I have tried to use the site to find an answer to this, but it seems everyone that has asked questions have different variables than I am dealing with, and I can't ever seem to grasp electrical concepts or formulas. I even tried the automatic calculators, but they show only one resistor, and the articles I find here say one is required for each LED.

I wish to make two flickering LED lit panels to simulate a wood or coal burning type display that will be used in a 12 volt motorcycle system. Each panel will have five individual orange LEDs and five individual yellow LEDs, shining against a small white plastic panel. There will be two panels on one switched circuit.

The LED specs are:

  • Size: 5mm
  • Animation: Flickering (irregular) like artificial candles
  • Source voltage (motorcycle battery): 12V
  • LED Forward Voltage (Orange): 1.9V to 2.1V
  • LED Forward Voltage (Yellow): 1.8v to 2.2v
  • Current per LED (both colors): 20mA

I need to know the best way to wire these, (series or parallel) or and what value of resistor to use, and how many.

  • \$\begingroup\$ What is the maximum number of LEDs you can afford to lose, i.e. if one in a series chain burns out? \$\endgroup\$ Commented Oct 7, 2014 at 20:51
  • \$\begingroup\$ I don't have time for a full answer right now, but it seems like 5 LEDs in series will give you 10V drop, and the remaining 2V you can use a resistor and Ohms law to get 20mA flowing through it. Sounds like 100 ohms to me! You will only be dissipating 40mW as heat, so any standard 125mW+ rated through-hole resistor will be fine. You just do the chain of 5 LEDs per panel, so the two panels will effectively be in "parallel". You will only need 2 resistors (one for each chain of 5 LEDs) \$\endgroup\$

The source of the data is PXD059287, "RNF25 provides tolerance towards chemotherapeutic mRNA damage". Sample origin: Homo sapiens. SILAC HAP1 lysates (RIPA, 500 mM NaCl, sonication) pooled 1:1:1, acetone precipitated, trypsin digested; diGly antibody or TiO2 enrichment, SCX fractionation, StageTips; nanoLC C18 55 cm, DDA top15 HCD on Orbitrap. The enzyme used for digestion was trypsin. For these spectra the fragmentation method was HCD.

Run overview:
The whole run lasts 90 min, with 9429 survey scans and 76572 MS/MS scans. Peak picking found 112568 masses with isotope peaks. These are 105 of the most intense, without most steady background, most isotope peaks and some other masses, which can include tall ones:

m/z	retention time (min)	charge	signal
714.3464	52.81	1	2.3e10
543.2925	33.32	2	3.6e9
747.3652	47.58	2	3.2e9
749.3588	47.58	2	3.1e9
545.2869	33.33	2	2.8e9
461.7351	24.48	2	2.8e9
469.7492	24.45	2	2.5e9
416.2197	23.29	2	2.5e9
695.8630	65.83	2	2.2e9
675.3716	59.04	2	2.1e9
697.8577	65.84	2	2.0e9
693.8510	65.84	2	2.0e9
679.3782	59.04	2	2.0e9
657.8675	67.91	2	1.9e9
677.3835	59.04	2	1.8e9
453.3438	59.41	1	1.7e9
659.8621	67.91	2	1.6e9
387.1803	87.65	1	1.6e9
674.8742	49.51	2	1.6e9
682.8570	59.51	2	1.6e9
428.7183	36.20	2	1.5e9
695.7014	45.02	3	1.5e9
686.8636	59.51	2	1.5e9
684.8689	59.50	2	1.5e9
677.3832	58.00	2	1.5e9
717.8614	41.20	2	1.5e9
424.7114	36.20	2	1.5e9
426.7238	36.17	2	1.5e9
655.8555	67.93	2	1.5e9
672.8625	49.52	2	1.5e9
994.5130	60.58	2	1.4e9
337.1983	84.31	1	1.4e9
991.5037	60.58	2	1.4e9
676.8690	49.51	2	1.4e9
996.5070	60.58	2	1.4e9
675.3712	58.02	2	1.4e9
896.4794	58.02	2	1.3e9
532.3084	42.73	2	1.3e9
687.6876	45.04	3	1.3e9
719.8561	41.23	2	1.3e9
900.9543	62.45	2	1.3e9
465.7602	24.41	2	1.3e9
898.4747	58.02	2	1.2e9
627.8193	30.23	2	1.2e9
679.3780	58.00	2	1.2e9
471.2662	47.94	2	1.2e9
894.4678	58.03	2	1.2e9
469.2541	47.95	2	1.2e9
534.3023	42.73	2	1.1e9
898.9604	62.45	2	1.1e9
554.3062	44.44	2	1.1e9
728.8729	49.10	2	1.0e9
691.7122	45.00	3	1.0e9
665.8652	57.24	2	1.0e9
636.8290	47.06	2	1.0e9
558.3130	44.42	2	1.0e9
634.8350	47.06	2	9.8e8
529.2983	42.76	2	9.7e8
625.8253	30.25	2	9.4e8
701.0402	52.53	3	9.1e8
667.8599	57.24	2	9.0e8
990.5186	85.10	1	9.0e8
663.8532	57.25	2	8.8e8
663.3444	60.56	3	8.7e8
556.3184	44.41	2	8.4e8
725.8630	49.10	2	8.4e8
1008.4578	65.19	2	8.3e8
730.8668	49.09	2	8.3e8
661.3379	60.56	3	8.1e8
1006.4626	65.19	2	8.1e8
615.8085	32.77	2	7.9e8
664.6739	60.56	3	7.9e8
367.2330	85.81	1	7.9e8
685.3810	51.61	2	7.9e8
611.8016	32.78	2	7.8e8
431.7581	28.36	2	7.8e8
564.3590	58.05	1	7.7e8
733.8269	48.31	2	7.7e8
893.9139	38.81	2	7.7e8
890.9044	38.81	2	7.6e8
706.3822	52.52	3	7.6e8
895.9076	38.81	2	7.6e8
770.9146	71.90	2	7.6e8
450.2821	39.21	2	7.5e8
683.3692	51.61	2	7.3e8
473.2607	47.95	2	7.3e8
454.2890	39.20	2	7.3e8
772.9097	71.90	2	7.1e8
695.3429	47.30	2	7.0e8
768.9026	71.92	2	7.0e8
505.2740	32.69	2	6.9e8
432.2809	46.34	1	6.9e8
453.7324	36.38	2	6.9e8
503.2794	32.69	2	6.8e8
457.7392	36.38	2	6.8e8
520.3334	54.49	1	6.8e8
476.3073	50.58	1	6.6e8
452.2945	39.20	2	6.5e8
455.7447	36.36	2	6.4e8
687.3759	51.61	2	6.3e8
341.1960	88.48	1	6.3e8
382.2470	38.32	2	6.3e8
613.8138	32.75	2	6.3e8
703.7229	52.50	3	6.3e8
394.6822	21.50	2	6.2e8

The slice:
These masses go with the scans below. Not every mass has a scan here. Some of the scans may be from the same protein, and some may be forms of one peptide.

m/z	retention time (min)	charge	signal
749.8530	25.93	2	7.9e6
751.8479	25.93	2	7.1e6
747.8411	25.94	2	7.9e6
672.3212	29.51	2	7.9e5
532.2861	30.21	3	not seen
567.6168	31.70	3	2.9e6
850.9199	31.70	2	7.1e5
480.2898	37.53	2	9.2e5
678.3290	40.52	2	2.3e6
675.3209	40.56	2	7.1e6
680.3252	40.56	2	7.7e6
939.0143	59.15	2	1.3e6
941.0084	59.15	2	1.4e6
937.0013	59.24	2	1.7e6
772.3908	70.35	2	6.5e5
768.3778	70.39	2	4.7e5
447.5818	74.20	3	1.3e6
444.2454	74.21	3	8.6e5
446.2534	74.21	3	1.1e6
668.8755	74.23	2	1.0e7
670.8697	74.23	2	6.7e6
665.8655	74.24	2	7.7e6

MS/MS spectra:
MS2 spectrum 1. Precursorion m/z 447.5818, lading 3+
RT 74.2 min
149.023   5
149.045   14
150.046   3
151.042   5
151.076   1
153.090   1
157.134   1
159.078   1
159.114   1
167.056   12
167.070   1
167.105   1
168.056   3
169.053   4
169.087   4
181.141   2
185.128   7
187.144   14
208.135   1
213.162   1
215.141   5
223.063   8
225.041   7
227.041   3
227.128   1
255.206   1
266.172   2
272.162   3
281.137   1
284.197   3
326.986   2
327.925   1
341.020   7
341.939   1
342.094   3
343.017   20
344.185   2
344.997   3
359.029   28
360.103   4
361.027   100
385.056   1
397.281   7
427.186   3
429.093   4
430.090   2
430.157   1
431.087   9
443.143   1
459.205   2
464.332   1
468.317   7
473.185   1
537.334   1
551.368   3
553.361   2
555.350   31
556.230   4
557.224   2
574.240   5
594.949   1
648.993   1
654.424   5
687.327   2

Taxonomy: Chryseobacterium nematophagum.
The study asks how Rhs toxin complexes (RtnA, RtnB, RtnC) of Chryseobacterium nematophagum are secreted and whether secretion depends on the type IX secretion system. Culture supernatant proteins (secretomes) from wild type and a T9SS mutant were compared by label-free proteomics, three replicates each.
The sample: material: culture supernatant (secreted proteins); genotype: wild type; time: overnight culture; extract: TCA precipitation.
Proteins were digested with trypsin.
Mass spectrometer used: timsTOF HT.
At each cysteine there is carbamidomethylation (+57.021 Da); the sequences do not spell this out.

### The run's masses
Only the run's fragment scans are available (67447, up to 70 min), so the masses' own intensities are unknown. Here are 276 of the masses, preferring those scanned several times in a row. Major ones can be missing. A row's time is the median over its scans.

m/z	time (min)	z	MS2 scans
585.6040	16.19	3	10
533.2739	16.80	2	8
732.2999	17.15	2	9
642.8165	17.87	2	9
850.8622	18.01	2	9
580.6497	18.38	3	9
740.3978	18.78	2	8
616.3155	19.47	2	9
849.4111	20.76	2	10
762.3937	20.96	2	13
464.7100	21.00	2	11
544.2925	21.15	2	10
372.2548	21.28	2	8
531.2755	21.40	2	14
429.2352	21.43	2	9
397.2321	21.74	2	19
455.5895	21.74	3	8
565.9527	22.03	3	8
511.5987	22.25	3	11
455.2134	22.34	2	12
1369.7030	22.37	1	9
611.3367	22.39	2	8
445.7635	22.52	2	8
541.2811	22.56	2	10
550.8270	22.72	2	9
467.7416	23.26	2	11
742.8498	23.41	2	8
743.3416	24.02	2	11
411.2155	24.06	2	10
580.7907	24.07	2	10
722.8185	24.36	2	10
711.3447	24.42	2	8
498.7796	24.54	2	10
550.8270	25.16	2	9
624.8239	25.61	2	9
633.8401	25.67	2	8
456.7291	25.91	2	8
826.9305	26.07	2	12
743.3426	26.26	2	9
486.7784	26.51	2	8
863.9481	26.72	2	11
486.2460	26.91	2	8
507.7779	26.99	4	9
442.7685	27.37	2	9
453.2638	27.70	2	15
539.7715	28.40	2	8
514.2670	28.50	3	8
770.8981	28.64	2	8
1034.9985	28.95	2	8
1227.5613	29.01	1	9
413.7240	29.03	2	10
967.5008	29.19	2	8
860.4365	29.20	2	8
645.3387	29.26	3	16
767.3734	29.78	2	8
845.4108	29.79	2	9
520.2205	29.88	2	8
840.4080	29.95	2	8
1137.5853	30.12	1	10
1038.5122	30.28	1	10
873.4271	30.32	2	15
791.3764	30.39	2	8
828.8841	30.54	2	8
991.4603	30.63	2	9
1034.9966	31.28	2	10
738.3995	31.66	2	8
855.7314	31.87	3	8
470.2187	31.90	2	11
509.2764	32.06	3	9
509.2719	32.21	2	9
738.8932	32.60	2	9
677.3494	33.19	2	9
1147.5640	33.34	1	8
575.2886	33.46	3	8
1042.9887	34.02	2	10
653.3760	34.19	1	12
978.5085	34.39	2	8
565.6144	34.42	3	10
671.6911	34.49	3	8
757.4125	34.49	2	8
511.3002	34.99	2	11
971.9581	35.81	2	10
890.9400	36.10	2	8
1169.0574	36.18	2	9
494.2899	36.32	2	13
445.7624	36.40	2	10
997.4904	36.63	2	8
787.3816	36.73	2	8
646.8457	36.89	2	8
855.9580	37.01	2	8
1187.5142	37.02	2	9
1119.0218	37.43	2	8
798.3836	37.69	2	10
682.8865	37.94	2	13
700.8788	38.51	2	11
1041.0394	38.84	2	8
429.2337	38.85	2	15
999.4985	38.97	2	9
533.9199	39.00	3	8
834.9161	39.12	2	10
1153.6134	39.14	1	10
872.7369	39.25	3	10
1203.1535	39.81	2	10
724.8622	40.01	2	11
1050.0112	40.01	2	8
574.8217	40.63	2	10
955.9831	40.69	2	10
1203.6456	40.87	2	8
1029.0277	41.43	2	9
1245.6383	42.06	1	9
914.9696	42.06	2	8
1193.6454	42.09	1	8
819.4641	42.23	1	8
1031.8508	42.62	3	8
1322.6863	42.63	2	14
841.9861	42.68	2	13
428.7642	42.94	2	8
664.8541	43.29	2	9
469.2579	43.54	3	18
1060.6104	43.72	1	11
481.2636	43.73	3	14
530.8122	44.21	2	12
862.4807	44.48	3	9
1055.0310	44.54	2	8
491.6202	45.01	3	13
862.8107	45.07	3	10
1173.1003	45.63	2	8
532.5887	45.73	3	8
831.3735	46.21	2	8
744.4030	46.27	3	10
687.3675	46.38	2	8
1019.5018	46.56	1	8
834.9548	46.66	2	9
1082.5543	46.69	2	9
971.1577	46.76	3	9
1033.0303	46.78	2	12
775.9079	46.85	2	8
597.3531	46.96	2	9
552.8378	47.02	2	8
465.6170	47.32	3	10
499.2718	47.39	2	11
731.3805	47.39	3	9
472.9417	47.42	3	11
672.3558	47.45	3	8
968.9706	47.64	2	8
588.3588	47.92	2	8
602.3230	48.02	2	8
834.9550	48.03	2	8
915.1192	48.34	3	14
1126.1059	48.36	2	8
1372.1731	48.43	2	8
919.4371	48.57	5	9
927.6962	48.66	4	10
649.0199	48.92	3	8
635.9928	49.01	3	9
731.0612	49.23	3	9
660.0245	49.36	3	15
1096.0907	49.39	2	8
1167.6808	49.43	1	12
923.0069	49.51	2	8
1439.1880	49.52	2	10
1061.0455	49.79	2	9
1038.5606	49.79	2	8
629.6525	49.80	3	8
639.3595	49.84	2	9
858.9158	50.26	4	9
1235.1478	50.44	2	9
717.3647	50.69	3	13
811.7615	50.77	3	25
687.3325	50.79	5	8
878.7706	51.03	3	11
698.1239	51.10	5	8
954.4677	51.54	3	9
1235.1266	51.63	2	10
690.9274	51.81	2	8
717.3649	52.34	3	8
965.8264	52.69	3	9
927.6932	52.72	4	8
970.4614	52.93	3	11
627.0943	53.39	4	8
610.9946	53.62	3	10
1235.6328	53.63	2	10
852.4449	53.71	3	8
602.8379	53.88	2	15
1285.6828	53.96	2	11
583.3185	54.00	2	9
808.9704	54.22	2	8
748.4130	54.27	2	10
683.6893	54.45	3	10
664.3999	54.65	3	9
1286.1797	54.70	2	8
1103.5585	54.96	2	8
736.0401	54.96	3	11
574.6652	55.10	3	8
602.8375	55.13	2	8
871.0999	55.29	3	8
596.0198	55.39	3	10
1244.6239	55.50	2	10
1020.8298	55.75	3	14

– KyranF
    Commented Oct 7, 2014 at 20:53

1 Answer 1


Five LEDs in series will have a total voltage requirement of about 10V. This is closest to your supply voltage, so you would wire two such series runs in parallel. Each series run should have a current limiting resistor. The following schematic represents one "panel":


simulate this circuit – Schematic created using CircuitLab

Assuming all LEDs have a \$V_f\$ of 2V, the current-limiting resistor would drop the remaining 2V. Since you want 20 mA, the value of the resistor is easy to calculate using Ohm's law (R = E / I):

$$\frac{2}{0.02} = 100\,\Omega$$

You should determine what actual voltage drop your LEDs have, but this gets you close.

There are other things you may want to do, such as add some overvoltage protection. If you're running this from a motorcycle battery that's not also connected to, say, a motorcycle, you shouldn't have any problems. However the alternator on a motorcycle (if it's like a car) may bring the voltage up to 13.8~14.4 volts.

  • \$\begingroup\$ Thanks for taking the time to implement my comment haha. Nice work and diagram example too \$\endgroup\$
    – KyranF
    Commented Oct 7, 2014 at 21:31
  • \$\begingroup\$ @KyranF I think we arrived at the same conclusion at the same time. I could say thanks for implementing this as a comment, as well! :) \$\endgroup\$
    – JYelton
    Commented Oct 7, 2014 at 21:50

Your Answer

By clicking “Post Your Answer”, you agree to our terms of service and acknowledge you have read our privacy policy.

Not the answer you're looking for? Browse other questions tagged or ask your own question.